Notable Cast: Elijah Wood, Nora Arnezeder
While I still consistently hear people bitch about remakes and reboots, there are occasionally remakes that impress. The most recent one is "Maniac," a combined French and American effort as a modernization of the 1980 cult slasher classic. While the original film earned its merits with strong special effects and the clever idea of having our slasher 'maniac' as the protagonist of the film, this remake takes the film to some intriguing new territory without ever losing the heart of what made the original a classic. It's then crafted with such an impressive execution that instead of comparing it throughout, I was completely engrossed with it.
As ironic as it is, many of those great remakes have Alexander Aja's name attached to them. In the case of this film, Aja only appears as co-writer and producer rather than director, but his touch can be felt in the deep atmosphere and extreme violence. It helps that his frequent collaborator Franck Khalfoun is the director who ably runs with the entire concept at full speed and throws himself into creating the gimmick of the film's visuals with intensity.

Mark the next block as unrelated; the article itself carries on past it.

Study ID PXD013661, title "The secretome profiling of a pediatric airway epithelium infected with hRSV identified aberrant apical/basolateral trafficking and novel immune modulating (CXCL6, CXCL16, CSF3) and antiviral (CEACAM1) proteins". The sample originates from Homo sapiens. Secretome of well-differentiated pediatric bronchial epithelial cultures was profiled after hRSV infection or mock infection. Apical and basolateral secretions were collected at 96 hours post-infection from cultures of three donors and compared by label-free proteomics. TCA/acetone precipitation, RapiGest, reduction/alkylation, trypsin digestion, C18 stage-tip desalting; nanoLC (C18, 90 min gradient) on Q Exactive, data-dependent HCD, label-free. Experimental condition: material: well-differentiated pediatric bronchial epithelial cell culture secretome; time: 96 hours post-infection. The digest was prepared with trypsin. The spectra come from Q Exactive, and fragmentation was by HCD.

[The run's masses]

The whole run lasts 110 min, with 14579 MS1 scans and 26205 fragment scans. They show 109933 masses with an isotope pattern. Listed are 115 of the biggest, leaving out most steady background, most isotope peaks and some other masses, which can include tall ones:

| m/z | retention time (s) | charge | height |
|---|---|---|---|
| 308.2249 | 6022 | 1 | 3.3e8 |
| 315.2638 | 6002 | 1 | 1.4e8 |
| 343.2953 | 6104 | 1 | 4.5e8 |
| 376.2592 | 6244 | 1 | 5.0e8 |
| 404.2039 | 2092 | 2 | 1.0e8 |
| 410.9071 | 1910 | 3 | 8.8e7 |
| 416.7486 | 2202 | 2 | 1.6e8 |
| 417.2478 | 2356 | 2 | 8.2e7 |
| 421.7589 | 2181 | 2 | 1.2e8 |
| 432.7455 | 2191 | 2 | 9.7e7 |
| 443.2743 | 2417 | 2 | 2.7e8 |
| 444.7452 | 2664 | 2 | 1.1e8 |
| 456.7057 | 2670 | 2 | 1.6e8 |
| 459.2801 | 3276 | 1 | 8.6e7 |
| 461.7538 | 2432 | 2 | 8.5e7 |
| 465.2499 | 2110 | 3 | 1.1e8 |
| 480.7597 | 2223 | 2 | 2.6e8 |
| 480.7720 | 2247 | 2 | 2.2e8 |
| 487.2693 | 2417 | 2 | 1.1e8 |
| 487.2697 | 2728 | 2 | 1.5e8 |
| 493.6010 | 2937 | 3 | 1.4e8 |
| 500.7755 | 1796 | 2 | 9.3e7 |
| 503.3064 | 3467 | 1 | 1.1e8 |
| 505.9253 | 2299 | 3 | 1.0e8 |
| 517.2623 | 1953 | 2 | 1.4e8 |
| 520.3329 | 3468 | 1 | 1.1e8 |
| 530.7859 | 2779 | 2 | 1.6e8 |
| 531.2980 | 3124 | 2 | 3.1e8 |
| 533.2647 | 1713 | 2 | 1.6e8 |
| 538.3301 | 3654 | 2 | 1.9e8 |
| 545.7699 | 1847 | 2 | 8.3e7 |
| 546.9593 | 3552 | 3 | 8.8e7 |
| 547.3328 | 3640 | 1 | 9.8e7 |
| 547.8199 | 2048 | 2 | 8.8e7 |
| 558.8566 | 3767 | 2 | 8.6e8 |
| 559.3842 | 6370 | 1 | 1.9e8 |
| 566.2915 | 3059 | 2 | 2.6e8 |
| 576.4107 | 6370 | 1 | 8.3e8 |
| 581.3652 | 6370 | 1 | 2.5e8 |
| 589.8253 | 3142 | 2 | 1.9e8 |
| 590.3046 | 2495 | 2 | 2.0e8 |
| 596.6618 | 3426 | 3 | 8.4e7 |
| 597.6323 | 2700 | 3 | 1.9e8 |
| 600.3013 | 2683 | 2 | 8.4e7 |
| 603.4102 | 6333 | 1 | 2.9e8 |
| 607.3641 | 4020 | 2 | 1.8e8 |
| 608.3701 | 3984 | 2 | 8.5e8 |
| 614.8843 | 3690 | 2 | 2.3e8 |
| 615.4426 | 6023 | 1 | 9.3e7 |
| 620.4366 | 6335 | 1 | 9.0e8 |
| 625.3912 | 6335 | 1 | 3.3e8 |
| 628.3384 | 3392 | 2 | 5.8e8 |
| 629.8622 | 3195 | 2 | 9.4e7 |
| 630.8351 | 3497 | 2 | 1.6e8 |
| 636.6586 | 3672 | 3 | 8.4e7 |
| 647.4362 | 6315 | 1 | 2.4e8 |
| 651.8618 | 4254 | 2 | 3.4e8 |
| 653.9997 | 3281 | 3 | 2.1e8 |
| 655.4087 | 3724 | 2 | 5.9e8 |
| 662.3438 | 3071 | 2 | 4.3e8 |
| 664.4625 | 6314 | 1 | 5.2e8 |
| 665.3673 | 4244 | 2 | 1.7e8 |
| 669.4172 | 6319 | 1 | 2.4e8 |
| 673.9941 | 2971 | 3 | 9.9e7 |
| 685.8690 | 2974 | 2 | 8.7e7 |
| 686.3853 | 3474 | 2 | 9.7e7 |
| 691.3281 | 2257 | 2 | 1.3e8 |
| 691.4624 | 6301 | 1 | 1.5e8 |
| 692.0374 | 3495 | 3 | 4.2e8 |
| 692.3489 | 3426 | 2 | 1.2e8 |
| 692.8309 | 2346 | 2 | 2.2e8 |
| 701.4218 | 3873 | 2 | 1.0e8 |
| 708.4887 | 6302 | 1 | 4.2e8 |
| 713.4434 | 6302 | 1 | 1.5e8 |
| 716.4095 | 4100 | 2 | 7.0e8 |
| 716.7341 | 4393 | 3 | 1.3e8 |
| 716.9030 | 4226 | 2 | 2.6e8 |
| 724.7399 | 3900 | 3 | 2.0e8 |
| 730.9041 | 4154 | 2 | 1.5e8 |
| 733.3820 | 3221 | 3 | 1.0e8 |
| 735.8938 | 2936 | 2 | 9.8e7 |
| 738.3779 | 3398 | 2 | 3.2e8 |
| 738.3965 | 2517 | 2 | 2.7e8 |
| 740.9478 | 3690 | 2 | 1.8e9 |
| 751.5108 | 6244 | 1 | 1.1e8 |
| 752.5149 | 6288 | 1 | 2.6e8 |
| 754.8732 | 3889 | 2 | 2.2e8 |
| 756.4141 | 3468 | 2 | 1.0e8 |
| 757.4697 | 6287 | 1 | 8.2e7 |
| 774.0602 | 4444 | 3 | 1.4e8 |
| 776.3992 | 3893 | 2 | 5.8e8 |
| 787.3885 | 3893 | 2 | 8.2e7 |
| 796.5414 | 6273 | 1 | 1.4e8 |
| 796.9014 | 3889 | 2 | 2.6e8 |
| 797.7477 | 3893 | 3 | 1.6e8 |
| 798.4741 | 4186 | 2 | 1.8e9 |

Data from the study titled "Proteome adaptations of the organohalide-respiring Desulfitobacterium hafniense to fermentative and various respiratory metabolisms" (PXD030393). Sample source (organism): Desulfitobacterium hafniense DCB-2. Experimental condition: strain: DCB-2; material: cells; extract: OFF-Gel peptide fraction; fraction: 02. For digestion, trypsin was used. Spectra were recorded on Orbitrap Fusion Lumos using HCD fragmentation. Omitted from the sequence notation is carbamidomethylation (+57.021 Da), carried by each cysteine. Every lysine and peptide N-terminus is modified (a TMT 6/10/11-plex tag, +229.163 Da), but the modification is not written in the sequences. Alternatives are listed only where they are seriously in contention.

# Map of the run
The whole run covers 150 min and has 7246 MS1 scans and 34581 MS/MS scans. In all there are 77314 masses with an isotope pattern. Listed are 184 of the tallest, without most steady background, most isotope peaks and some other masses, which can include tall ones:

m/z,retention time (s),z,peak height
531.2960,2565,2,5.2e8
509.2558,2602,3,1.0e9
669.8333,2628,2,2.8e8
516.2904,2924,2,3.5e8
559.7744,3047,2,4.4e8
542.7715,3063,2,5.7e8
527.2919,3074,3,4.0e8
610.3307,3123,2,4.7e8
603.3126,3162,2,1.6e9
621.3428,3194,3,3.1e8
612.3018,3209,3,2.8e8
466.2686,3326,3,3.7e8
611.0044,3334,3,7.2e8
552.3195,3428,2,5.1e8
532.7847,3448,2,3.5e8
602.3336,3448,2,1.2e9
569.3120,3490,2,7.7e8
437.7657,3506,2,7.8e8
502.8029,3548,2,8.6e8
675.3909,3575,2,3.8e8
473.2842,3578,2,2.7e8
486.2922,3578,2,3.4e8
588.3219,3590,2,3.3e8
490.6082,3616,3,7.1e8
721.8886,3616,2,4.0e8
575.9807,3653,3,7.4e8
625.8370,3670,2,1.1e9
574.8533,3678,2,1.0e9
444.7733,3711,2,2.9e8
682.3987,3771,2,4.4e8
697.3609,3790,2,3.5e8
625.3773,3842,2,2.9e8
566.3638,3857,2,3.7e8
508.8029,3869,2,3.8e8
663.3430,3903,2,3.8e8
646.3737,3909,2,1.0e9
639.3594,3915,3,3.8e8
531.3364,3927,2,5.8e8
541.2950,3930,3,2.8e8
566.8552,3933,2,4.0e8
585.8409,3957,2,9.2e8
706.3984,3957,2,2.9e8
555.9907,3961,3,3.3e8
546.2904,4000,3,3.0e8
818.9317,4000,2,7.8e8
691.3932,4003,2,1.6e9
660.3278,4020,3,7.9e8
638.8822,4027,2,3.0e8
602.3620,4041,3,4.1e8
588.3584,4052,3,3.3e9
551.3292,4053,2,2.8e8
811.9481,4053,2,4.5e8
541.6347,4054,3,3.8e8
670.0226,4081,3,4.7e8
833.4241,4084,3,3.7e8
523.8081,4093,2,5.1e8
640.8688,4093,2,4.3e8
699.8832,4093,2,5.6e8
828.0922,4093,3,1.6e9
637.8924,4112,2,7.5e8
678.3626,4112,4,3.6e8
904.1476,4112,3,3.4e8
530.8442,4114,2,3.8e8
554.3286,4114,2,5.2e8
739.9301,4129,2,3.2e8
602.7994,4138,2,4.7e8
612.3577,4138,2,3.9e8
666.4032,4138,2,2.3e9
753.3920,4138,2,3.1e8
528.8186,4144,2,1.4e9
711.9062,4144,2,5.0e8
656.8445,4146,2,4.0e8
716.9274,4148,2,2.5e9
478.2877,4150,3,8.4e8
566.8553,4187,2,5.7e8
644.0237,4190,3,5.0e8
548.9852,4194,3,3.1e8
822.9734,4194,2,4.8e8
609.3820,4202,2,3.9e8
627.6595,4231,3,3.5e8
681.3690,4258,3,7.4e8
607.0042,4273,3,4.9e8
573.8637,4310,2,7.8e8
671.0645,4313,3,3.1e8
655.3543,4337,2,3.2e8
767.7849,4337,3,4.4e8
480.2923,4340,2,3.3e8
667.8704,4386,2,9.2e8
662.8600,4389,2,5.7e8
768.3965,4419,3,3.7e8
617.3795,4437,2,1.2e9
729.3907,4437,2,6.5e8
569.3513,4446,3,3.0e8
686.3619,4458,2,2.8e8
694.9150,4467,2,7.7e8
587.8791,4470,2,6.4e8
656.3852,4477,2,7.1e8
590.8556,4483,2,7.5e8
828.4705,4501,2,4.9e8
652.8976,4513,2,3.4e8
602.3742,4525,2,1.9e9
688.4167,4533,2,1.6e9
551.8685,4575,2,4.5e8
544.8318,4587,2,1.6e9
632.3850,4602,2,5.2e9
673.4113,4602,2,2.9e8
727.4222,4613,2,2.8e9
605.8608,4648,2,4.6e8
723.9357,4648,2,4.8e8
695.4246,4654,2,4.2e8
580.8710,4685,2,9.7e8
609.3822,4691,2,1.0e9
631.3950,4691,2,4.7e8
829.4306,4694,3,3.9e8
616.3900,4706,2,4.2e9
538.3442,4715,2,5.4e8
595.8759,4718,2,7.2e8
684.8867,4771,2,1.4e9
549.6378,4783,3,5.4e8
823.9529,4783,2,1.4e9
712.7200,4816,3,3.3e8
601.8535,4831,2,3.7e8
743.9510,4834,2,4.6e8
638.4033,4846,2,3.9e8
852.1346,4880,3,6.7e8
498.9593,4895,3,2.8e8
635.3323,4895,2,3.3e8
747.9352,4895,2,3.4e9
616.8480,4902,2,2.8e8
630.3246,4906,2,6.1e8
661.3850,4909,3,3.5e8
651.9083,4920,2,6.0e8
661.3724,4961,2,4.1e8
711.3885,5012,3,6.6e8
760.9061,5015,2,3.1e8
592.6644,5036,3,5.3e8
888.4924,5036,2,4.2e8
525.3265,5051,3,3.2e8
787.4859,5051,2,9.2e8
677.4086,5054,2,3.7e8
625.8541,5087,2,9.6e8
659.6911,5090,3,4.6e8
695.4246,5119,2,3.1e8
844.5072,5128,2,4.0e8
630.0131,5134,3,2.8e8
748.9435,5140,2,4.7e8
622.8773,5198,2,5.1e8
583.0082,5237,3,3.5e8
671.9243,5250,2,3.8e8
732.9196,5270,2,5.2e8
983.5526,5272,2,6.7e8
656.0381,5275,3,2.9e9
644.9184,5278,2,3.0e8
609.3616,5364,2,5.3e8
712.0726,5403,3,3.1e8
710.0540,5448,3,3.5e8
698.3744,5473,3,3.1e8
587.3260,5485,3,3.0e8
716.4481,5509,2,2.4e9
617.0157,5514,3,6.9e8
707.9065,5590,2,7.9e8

|The stare just might be scarier...|
From there, Khalfoun and Aja cake the film in that modern French horror concept of excessive atmosphere and excessive violence. Lots of effective lighting, a brilliant throwback synth score, properly spaced dialogue, and strong visuals build up a dense and often suffocating atmosphere and in true modern French horror style, "Maniac" uses brutal and visceral violence to break the tension. There are many moments that are truly cringe worthy (both with creepiness and in full on special effects focused violence) that even a hardcore horror fan like myself had to hold my breath. Scalping has surely never looked so real.
|The hellish hands.|
Written By Matt Reifschneider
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